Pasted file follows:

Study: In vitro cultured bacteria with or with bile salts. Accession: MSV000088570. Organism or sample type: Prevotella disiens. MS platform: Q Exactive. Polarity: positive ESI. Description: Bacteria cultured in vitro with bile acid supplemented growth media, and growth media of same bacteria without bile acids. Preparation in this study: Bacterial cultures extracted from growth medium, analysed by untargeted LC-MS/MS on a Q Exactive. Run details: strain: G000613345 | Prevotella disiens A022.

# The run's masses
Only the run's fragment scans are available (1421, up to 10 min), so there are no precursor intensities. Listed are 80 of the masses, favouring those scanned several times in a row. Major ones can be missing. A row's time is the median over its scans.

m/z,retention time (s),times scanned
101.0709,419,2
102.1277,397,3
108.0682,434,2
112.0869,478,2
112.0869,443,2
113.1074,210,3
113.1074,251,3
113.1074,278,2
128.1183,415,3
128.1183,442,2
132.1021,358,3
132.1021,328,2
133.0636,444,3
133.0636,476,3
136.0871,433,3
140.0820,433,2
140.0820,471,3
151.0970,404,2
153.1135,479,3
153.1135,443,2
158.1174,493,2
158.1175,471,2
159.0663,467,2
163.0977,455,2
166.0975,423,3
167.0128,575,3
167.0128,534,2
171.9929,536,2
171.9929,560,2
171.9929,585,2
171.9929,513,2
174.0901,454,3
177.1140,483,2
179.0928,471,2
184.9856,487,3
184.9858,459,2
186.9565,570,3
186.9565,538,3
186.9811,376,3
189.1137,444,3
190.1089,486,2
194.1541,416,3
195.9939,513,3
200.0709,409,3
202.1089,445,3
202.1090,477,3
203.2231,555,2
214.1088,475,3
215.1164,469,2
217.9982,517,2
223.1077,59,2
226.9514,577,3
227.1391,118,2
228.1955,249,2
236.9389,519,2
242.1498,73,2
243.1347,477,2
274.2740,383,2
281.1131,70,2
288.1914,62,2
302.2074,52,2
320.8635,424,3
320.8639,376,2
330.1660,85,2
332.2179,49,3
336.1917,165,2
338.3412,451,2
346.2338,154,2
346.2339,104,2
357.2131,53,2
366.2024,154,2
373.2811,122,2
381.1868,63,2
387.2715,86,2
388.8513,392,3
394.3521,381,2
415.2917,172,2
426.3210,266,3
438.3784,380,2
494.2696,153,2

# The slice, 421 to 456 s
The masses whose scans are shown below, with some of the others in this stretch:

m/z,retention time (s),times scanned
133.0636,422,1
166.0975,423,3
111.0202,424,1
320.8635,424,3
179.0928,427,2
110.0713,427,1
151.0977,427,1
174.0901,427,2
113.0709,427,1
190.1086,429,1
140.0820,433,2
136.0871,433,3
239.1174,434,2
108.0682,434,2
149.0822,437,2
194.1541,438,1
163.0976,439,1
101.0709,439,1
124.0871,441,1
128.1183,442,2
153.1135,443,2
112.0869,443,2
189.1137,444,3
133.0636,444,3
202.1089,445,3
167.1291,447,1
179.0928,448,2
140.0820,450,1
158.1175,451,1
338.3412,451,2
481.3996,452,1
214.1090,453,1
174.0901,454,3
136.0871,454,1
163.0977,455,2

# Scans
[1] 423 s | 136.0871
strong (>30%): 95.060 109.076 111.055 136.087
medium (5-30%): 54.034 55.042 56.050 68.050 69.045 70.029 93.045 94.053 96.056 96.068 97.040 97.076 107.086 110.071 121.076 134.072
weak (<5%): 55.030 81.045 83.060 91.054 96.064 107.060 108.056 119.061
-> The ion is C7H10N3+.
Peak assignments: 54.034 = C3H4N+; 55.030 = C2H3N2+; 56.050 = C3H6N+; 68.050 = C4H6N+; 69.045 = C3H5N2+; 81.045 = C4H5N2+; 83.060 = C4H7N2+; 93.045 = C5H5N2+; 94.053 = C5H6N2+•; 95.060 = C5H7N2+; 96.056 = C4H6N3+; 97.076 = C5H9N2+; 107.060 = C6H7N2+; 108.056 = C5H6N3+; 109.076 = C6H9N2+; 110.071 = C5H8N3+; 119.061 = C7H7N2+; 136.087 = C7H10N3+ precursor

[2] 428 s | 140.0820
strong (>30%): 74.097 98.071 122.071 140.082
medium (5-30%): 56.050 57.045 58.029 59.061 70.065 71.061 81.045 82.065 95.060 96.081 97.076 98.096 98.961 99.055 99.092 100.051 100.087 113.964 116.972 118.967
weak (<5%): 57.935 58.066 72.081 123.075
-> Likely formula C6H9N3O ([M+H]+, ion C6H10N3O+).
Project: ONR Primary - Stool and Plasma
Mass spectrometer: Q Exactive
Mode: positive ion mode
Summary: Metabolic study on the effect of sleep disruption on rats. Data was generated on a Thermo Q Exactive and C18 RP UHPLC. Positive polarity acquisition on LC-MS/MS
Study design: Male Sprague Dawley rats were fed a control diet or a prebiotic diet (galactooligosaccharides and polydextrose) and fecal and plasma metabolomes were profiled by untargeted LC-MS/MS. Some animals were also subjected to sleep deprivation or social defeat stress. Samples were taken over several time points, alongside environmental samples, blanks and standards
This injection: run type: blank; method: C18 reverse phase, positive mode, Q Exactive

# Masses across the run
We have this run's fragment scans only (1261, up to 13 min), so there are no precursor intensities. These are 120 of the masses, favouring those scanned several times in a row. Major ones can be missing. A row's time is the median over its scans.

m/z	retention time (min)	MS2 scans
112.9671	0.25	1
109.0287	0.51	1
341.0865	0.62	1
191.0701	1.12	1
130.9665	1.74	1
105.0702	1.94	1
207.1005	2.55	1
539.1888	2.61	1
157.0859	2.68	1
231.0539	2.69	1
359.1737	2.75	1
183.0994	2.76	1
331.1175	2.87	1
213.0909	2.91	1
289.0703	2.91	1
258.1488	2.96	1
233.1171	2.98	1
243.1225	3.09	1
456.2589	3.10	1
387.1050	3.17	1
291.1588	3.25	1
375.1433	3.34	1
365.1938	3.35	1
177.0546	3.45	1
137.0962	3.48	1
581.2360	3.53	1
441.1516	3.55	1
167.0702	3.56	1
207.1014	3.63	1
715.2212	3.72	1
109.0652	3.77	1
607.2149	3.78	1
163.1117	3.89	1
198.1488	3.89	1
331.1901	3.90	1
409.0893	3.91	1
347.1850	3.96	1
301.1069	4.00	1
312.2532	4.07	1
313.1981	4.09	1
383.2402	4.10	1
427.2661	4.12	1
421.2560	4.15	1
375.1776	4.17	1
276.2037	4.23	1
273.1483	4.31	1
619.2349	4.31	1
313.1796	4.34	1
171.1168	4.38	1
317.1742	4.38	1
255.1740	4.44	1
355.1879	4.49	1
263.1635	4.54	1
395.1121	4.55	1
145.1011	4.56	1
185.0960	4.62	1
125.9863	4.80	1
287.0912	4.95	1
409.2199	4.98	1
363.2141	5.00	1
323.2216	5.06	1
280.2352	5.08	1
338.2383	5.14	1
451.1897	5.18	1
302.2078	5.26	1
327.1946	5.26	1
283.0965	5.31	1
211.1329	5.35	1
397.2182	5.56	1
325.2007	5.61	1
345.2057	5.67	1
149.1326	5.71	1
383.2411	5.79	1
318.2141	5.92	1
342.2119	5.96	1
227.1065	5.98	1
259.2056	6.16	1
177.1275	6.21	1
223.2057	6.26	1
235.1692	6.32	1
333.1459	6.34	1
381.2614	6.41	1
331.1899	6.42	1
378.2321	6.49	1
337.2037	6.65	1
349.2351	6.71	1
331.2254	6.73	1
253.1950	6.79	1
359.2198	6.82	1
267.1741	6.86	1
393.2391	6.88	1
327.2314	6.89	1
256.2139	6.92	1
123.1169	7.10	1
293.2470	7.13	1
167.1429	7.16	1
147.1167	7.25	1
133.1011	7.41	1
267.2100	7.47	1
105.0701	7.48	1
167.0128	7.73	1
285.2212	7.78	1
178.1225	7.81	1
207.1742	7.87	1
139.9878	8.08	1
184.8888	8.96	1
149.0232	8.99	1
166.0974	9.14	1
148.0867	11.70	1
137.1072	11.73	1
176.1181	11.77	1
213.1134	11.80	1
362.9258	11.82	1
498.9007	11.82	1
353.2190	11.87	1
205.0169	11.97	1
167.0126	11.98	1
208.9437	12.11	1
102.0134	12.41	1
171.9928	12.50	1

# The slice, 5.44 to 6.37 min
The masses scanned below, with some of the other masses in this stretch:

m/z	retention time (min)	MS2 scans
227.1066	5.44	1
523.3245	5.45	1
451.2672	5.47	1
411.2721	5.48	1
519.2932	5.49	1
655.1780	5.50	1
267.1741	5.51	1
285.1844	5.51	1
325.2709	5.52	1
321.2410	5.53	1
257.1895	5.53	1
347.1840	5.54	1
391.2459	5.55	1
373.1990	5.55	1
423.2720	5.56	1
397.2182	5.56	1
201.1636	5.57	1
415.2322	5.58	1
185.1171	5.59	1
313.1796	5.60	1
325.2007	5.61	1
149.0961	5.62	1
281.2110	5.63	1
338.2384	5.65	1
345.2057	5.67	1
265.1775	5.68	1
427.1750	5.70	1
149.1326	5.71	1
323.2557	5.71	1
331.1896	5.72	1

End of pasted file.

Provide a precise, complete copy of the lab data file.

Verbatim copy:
Study: In vitro cultured bacteria with or with bile salts. Accession: MSV000088570. Organism or sample type: Prevotella disiens. MS platform: Q Exactive. Polarity: positive ESI. Description: Bacteria cultured in vitro with bile acid supplemented growth media, and growth media of same bacteria without bile acids. Preparation in this study: Bacterial cultures extracted from growth medium, analysed by untargeted LC-MS/MS on a Q Exactive. Run details: strain: G000613345 | Prevotella disiens A022.

# The run's masses
Only the run's fragment scans are available (1421, up to 10 min), so there are no precursor intensities. Listed are 80 of the masses, favouring those scanned several times in a row. Major ones can be missing. A row's time is the median over its scans.

m/z,retention time (s),times scanned
101.0709,419,2
102.1277,397,3
108.0682,434,2
112.0869,478,2
112.0869,443,2
113.1074,210,3
113.1074,251,3
113.1074,278,2
128.1183,415,3
128.1183,442,2
132.1021,358,3
132.1021,328,2
133.0636,444,3
133.0636,476,3
136.0871,433,3
140.0820,433,2
140.0820,471,3
151.0970,404,2
153.1135,479,3
153.1135,443,2
158.1174,493,2
158.1175,471,2
159.0663,467,2
163.0977,455,2
166.0975,423,3
167.0128,575,3
167.0128,534,2
171.9929,536,2
171.9929,560,2
171.9929,585,2
171.9929,513,2
174.0901,454,3
177.1140,483,2
179.0928,471,2
184.9856,487,3
184.9858,459,2
186.9565,570,3
186.9565,538,3
186.9811,376,3
189.1137,444,3
190.1089,486,2
194.1541,416,3
195.9939,513,3
200.0709,409,3
202.1089,445,3
202.1090,477,3
203.2231,555,2
214.1088,475,3
215.1164,469,2
217.9982,517,2
223.1077,59,2
226.9514,577,3
227.1391,118,2
228.1955,249,2
236.9389,519,2
242.1498,73,2
243.1347,477,2
274.2740,383,2
281.1131,70,2
288.1914,62,2
302.2074,52,2
320.8635,424,3
320.8639,376,2
330.1660,85,2
332.2179,49,3
336.1917,165,2
338.3412,451,2
346.2338,154,2
346.2339,104,2
357.2131,53,2
366.2024,154,2
373.2811,122,2
381.1868,63,2
387.2715,86,2
388.8513,392,3
394.3521,381,2
415.2917,172,2
426.3210,266,3
438.3784,380,2
494.2696,153,2

# The slice, 421 to 456 s
The masses whose scans are shown below, with some of the others in this stretch:

m/z,retention time (s),times scanned
133.0636,422,1
166.0975,423,3
111.0202,424,1
320.8635,424,3
179.0928,427,2
110.0713,427,1
151.0977,427,1
174.0901,427,2
113.0709,427,1
190.1086,429,1
140.0820,433,2
136.0871,433,3
239.1174,434,2
108.0682,434,2
149.0822,437,2
194.1541,438,1
163.0976,439,1
101.0709,439,1
124.0871,441,1
128.1183,442,2
153.1135,443,2
112.0869,443,2
189.1137,444,3
133.0636,444,3
202.1089,445,3
167.1291,447,1
179.0928,448,2
140.0820,450,1
158.1175,451,1
338.3412,451,2
481.3996,452,1
214.1090,453,1
174.0901,454,3
136.0871,454,1
163.0977,455,2

# Scans
[1] 423 s | 136.0871
strong (>30%): 95.060 109.076 111.055 136.087
medium (5-30%): 54.034 55.042 56.050 68.050 69.045 70.029 93.045 94.053 96.056 96.068 97.040 97.076 107.086 110.071 121.076 134.072
weak (<5%): 55.030 81.045 83.060 91.054 96.064 107.060 108.056 119.061
-> The ion is C7H10N3+.
Peak assignments: 54.034 = C3H4N+; 55.030 = C2H3N2+; 56.050 = C3H6N+; 68.050 = C4H6N+; 69.045 = C3H5N2+; 81.045 = C4H5N2+; 83.060 = C4H7N2+; 93.045 = C5H5N2+; 94.053 = C5H6N2+•; 95.060 = C5H7N2+; 96.056 = C4H6N3+; 97.076 = C5H9N2+; 107.060 = C6H7N2+; 108.056 = C5H6N3+; 109.076 = C6H9N2+; 110.071 = C5H8N3+; 119.061 = C7H7N2+; 136.087 = C7H10N3+ precursor

[2] 428 s | 140.0820
strong (>30%): 74.097 98.071 122.071 140.082
medium (5-30%): 56.050 57.045 58.029 59.061 70.065 71.061 81.045 82.065 95.060 96.081 97.076 98.096 98.961 99.055 99.092 100.051 100.087 113.964 116.972 118.967
weak (<5%): 57.935 58.066 72.081 123.075
-> Likely formula C6H9N3O ([M+H]+, ion C6H10N3O+).
Project: ONR Primary - Stool and Plasma
Mass spectrometer: Q Exactive
Mode: positive ion mode
Summary: Metabolic study on the effect of sleep disruption on rats. Data was generated on a Thermo Q Exactive and C18 RP UHPLC. Positive polarity acquisition on LC-MS/MS
Study design: Male Sprague Dawley rats were fed a control diet or a prebiotic diet (galactooligosaccharides and polydextrose) and fecal and plasma metabolomes were profiled by untargeted LC-MS/MS. Some animals were also subjected to sleep deprivation or social defeat stress. Samples were taken over several time points, alongside environmental samples, blanks and standards
This injection: run type: blank; method: C18 reverse phase, positive mode, Q Exactive

# Masses across the run
We have this run's fragment scans only (1261, up to 13 min), so there are no precursor intensities. These are 120 of the masses, favouring those scanned several times in a row. Major ones can be missing. A row's time is the median over its scans.

m/z	retention time (min)	MS2 scans
112.9671	0.25	1
109.0287	0.51	1
341.0865	0.62	1
191.0701	1.12	1
130.9665	1.74	1
105.0702	1.94	1
207.1005	2.55	1
539.1888	2.61	1
157.0859	2.68	1
231.0539	2.69	1
359.1737	2.75	1
183.0994	2.76	1
331.1175	2.87	1
213.0909	2.91	1
289.0703	2.91	1
258.1488	2.96	1
233.1171	2.98	1
243.1225	3.09	1
456.2589	3.10	1
387.1050	3.17	1
291.1588	3.25	1
375.1433	3.34	1
365.1938	3.35	1
177.0546	3.45	1
137.0962	3.48	1
581.2360	3.53	1
441.1516	3.55	1
167.0702	3.56	1
207.1014	3.63	1
715.2212	3.72	1
109.0652	3.77	1
607.2149	3.78	1
163.1117	3.89	1
198.1488	3.89	1
331.1901	3.90	1
409.0893	3.91	1
347.1850	3.96	1
301.1069	4.00	1
312.2532	4.07	1
313.1981	4.09	1
383.2402	4.10	1
427.2661	4.12	1
421.2560	4.15	1
375.1776	4.17	1
276.2037	4.23	1
273.1483	4.31	1
619.2349	4.31	1
313.1796	4.34	1
171.1168	4.38	1
317.1742	4.38	1
255.1740	4.44	1
355.1879	4.49	1
263.1635	4.54	1
395.1121	4.55	1
145.1011	4.56	1
185.0960	4.62	1
125.9863	4.80	1
287.0912	4.95	1
409.2199	4.98	1
363.2141	5.00	1
323.2216	5.06	1
280.2352	5.08	1
338.2383	5.14	1
451.1897	5.18	1
302.2078	5.26	1
327.1946	5.26	1
283.0965	5.31	1
211.1329	5.35	1
397.2182	5.56	1
325.2007	5.61	1
345.2057	5.67	1
149.1326	5.71	1
383.2411	5.79	1
318.2141	5.92	1
342.2119	5.96	1
227.1065	5.98	1
259.2056	6.16	1
177.1275	6.21	1
223.2057	6.26	1
235.1692	6.32	1
333.1459	6.34	1
381.2614	6.41	1
331.1899	6.42	1
378.2321	6.49	1
337.2037	6.65	1
349.2351	6.71	1
331.2254	6.73	1
253.1950	6.79	1
359.2198	6.82	1
267.1741	6.86	1
393.2391	6.88	1
327.2314	6.89	1
256.2139	6.92	1
123.1169	7.10	1
293.2470	7.13	1
167.1429	7.16	1
147.1167	7.25	1
133.1011	7.41	1
267.2100	7.47	1
105.0701	7.48	1
167.0128	7.73	1
285.2212	7.78	1
178.1225	7.81	1
207.1742	7.87	1
139.9878	8.08	1
184.8888	8.96	1
149.0232	8.99	1
166.0974	9.14	1
148.0867	11.70	1
137.1072	11.73	1
176.1181	11.77	1
213.1134	11.80	1
362.9258	11.82	1
498.9007	11.82	1
353.2190	11.87	1
205.0169	11.97	1
167.0126	11.98	1
208.9437	12.11	1
102.0134	12.41	1
171.9928	12.50	1

# The slice, 5.44 to 6.37 min
The masses scanned below, with some of the other masses in this stretch:

m/z	retention time (min)	MS2 scans
227.1066	5.44	1
523.3245	5.45	1
451.2672	5.47	1
411.2721	5.48	1
519.2932	5.49	1
655.1780	5.50	1
267.1741	5.51	1
285.1844	5.51	1
325.2709	5.52	1
321.2410	5.53	1
257.1895	5.53	1
347.1840	5.54	1
391.2459	5.55	1
373.1990	5.55	1
423.2720	5.56	1
397.2182	5.56	1
201.1636	5.57	1
415.2322	5.58	1
185.1171	5.59	1
313.1796	5.60	1
325.2007	5.61	1
149.0961	5.62	1
281.2110	5.63	1
338.2384	5.65	1
345.2057	5.67	1
265.1775	5.68	1
427.1750	5.70	1
149.1326	5.71	1
323.2557	5.71	1
331.1896	5.72	1